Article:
May 4, 2019

The Hospitality of Abraham and Sarah

May 4, 2019


Psalm 30
Genesis 18:1-8
Luke 14:12-14
This weekend’s reading: Matthew 7:7-12


Andrei Rublev’s icon (15th c) shows God’s representatives sitting around Abraham and Sarah’s table. Abraham’s house is in the background beside the “Oak of Mamre” and Mt. Moriah. This threesome was also Rublev’s stand-in for the Holy Trinity—Russian Orthodoxy forbade the explicit depiction of God at this time. Suggestive of the Trinity is the way the wings of the figures dovetail and the circle they form. As we try to look at each individual, our eyes are drawn to the circle, bringing us into their unity. They are enjoying each other and the hospitality of their hosts, with the cup of communion prominently at the center.
Henri Nouwen invites us to pray to focus on this icon, which was created in a time of turmoil in Russia. In our own days of anxieties pervaded by “dark powers,” we remember that “it is possible not to belong to these powers but to choose the house of love. This choice [is made] by living a spiritual life, praying at all times and thus breathing God’s breath. Through the spiritual life, we gradually move from the house of fear to the house of love.” Nouwen says that praying with the icon is a way of keeping our “hearts centered in God while in the midst of political unrest.” He encourages us to pray, not as an escape, but while we continue “to be fully engaged in the struggles of our hate-and-fear-filled world.” (Behold the Beauty of the Lord: Praying with Icons, Ave Maria Press, 1987)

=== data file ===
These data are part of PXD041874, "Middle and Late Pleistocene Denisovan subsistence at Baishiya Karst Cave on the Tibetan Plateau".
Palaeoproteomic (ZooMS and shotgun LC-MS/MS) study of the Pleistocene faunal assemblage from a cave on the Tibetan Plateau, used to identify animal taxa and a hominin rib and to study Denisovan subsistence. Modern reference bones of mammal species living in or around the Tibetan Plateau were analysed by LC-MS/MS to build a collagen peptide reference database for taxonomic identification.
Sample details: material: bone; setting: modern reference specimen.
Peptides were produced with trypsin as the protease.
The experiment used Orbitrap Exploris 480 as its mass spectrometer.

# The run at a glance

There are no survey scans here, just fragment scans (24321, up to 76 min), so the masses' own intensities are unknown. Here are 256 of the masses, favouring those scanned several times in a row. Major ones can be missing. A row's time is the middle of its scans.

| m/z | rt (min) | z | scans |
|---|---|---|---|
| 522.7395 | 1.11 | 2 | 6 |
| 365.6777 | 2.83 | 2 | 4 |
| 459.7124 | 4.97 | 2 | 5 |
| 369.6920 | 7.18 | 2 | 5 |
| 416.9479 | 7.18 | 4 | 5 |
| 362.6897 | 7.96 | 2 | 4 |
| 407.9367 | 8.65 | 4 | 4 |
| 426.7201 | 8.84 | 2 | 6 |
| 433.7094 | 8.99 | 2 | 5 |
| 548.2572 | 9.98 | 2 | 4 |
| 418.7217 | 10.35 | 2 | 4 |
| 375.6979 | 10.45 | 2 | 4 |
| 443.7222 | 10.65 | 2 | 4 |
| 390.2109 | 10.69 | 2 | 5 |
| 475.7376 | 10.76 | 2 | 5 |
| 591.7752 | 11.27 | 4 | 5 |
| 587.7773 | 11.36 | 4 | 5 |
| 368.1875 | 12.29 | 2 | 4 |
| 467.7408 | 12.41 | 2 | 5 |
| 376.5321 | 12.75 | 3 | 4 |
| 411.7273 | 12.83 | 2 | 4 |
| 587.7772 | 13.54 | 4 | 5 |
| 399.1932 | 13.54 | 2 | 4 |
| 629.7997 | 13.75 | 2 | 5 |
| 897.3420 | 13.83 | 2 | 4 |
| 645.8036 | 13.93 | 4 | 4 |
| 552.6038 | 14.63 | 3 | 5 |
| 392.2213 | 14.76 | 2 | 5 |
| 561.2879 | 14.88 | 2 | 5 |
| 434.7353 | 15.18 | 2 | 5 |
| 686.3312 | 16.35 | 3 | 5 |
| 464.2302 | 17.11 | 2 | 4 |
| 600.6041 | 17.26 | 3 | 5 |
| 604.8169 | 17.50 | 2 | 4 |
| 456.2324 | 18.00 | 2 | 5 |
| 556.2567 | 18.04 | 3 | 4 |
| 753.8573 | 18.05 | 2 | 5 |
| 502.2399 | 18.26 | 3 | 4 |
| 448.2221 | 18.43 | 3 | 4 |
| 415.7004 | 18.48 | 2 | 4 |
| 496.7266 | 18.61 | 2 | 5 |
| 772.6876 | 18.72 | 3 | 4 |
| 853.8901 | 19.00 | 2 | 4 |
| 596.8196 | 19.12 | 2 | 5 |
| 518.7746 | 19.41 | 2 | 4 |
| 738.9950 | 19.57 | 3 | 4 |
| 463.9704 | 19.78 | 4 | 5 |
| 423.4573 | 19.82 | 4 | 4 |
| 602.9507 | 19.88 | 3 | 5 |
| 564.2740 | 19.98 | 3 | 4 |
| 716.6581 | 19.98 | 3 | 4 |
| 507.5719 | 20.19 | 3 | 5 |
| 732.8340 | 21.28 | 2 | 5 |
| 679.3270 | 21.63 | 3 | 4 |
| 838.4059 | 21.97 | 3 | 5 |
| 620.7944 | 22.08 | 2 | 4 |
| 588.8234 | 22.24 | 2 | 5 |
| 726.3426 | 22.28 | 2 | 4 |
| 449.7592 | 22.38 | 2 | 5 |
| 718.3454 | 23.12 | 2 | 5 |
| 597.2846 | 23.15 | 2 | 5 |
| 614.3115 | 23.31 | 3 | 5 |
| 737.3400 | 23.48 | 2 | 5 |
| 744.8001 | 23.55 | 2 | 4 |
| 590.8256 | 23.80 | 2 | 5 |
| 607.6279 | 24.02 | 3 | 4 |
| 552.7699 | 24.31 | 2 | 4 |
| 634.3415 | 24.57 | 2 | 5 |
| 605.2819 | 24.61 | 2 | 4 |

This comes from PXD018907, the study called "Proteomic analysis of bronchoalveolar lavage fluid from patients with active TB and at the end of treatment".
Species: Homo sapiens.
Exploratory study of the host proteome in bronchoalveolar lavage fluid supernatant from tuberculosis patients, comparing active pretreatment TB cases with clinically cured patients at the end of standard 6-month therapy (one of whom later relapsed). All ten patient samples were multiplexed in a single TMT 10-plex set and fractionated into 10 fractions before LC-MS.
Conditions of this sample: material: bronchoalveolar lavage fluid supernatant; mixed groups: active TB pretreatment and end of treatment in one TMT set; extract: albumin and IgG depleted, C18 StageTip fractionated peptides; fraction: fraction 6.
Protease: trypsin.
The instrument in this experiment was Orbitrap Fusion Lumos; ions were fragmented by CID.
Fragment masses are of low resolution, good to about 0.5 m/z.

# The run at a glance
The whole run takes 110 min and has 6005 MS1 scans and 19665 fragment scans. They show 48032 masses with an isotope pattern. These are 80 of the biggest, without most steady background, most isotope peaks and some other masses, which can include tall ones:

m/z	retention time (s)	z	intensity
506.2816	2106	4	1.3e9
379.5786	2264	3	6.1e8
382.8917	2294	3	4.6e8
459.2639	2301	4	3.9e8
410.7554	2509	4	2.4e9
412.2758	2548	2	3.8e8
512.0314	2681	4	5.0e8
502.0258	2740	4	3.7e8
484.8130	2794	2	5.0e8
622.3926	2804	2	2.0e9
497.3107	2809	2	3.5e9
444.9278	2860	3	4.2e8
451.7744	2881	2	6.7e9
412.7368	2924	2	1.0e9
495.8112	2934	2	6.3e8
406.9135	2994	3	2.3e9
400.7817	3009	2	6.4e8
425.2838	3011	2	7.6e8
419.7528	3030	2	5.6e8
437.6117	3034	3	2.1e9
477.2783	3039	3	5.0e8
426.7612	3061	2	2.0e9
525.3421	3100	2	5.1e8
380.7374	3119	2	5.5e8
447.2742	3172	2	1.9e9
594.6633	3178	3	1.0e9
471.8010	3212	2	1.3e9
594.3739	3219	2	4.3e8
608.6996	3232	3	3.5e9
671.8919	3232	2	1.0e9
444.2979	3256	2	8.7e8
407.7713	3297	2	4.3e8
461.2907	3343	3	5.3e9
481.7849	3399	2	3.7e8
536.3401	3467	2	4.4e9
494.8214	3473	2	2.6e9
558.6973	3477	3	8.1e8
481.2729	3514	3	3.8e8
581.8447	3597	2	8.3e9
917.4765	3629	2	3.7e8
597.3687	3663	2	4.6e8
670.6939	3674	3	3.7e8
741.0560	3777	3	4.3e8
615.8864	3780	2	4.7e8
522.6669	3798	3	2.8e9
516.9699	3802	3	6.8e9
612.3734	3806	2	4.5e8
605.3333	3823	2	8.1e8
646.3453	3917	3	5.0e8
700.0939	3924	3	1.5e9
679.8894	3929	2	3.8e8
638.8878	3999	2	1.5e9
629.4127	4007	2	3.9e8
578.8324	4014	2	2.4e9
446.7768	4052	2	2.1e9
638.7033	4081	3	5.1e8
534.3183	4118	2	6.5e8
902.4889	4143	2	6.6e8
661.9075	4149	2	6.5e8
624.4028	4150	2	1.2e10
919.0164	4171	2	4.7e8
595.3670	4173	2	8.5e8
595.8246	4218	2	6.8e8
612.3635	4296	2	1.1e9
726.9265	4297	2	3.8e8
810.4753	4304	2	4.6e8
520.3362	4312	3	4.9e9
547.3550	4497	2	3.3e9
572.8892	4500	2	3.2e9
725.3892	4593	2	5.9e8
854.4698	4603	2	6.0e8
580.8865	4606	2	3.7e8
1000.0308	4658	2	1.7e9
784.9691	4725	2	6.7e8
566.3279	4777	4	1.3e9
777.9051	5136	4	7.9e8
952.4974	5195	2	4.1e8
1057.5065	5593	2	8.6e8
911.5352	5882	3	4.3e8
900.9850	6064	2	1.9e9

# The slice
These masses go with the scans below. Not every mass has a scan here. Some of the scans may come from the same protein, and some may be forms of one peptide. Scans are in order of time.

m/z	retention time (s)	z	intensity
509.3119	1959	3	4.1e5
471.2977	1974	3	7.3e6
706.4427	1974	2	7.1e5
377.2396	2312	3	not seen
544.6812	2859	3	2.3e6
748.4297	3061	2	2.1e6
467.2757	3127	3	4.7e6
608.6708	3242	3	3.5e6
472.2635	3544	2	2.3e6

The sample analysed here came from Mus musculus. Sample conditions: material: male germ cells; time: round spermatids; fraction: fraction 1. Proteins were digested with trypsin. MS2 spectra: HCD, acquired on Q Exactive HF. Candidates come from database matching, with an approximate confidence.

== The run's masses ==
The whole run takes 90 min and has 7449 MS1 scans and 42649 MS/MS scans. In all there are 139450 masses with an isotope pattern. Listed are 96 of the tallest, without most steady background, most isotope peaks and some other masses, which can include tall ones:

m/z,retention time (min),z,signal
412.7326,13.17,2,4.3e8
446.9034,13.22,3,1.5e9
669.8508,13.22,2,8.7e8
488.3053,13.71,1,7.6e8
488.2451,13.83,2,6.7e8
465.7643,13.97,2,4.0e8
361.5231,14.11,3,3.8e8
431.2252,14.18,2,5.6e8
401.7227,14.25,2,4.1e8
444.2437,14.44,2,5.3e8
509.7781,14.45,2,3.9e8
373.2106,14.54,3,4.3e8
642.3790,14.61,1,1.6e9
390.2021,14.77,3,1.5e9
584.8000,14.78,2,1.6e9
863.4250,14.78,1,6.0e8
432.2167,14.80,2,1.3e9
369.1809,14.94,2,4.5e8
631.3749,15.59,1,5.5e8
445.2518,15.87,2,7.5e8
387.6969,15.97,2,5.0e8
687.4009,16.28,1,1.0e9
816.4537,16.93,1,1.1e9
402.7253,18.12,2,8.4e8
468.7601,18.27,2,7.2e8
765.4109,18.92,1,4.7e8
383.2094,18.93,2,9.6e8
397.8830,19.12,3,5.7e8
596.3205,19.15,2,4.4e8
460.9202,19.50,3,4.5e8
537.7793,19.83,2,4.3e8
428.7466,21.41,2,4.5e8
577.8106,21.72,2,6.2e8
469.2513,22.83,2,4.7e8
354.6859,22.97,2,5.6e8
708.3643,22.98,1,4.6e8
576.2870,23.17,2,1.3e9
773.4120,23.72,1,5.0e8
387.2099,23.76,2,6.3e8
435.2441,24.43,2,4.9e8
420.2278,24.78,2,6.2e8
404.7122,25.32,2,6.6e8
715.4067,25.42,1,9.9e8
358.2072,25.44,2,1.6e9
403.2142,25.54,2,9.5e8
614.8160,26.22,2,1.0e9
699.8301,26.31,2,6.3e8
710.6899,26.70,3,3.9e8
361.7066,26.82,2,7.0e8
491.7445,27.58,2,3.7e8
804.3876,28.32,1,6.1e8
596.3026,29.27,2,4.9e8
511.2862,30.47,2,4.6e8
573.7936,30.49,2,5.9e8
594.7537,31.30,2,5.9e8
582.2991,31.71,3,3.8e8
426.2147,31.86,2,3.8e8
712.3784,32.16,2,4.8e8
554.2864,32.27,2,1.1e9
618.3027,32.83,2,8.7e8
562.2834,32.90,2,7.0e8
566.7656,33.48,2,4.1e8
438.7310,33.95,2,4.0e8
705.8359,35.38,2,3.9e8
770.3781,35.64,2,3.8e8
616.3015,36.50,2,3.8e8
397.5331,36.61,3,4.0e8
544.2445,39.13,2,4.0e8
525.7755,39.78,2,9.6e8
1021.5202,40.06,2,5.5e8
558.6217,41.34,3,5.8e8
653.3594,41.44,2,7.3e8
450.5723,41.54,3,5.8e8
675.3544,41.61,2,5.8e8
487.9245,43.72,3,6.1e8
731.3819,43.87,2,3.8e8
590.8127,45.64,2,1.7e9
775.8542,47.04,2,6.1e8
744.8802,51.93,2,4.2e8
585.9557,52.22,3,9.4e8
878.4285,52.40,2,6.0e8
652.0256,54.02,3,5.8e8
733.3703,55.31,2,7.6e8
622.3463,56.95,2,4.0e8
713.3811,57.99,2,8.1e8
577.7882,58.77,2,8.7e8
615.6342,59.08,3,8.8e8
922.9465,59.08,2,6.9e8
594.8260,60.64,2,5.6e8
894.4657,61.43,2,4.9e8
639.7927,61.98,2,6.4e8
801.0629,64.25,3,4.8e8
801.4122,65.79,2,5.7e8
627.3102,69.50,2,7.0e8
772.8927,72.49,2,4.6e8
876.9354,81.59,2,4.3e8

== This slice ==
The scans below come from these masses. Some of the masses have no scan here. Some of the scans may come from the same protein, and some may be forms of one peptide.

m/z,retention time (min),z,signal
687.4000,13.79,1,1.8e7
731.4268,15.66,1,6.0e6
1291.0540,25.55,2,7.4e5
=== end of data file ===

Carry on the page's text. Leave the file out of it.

The story of Abraham and Sarah’s gracious welcome reminds us of Hebrews 13:2: “Do not neglect to show hospitality to strangers, for by doing this, some have entertained angels without knowing it.” Luke 14:12-14 expands on the theme. Jesus instructs believers to have an invitation list for a dinner party that includes—not “important” people—but the poor and disabled, the outcasts. In so doing, we are inviting God to our table: “Truly I tell you, just as you did it to one of the least of these, you did it to me” (Matt 25:40). Can we aspire to have God at our table?


  • What are some ways you have used art or the artistic imagination to deepen your prayer life? What art in our church is especially prayerful for you?
  • What does the phrase “Christian hospitality” mean to you?


  • Why do we say a blessing before a meal? What is your favorite table prayer?
  • At mealtime, remember people who don’t have enough to eat and how we can help them.


Come, Lord Jesus, be our guest, and may these gifts to us be blessed. And may there be a goodly share; on every table everywhere. Amen. (Traditional German Table Prayer)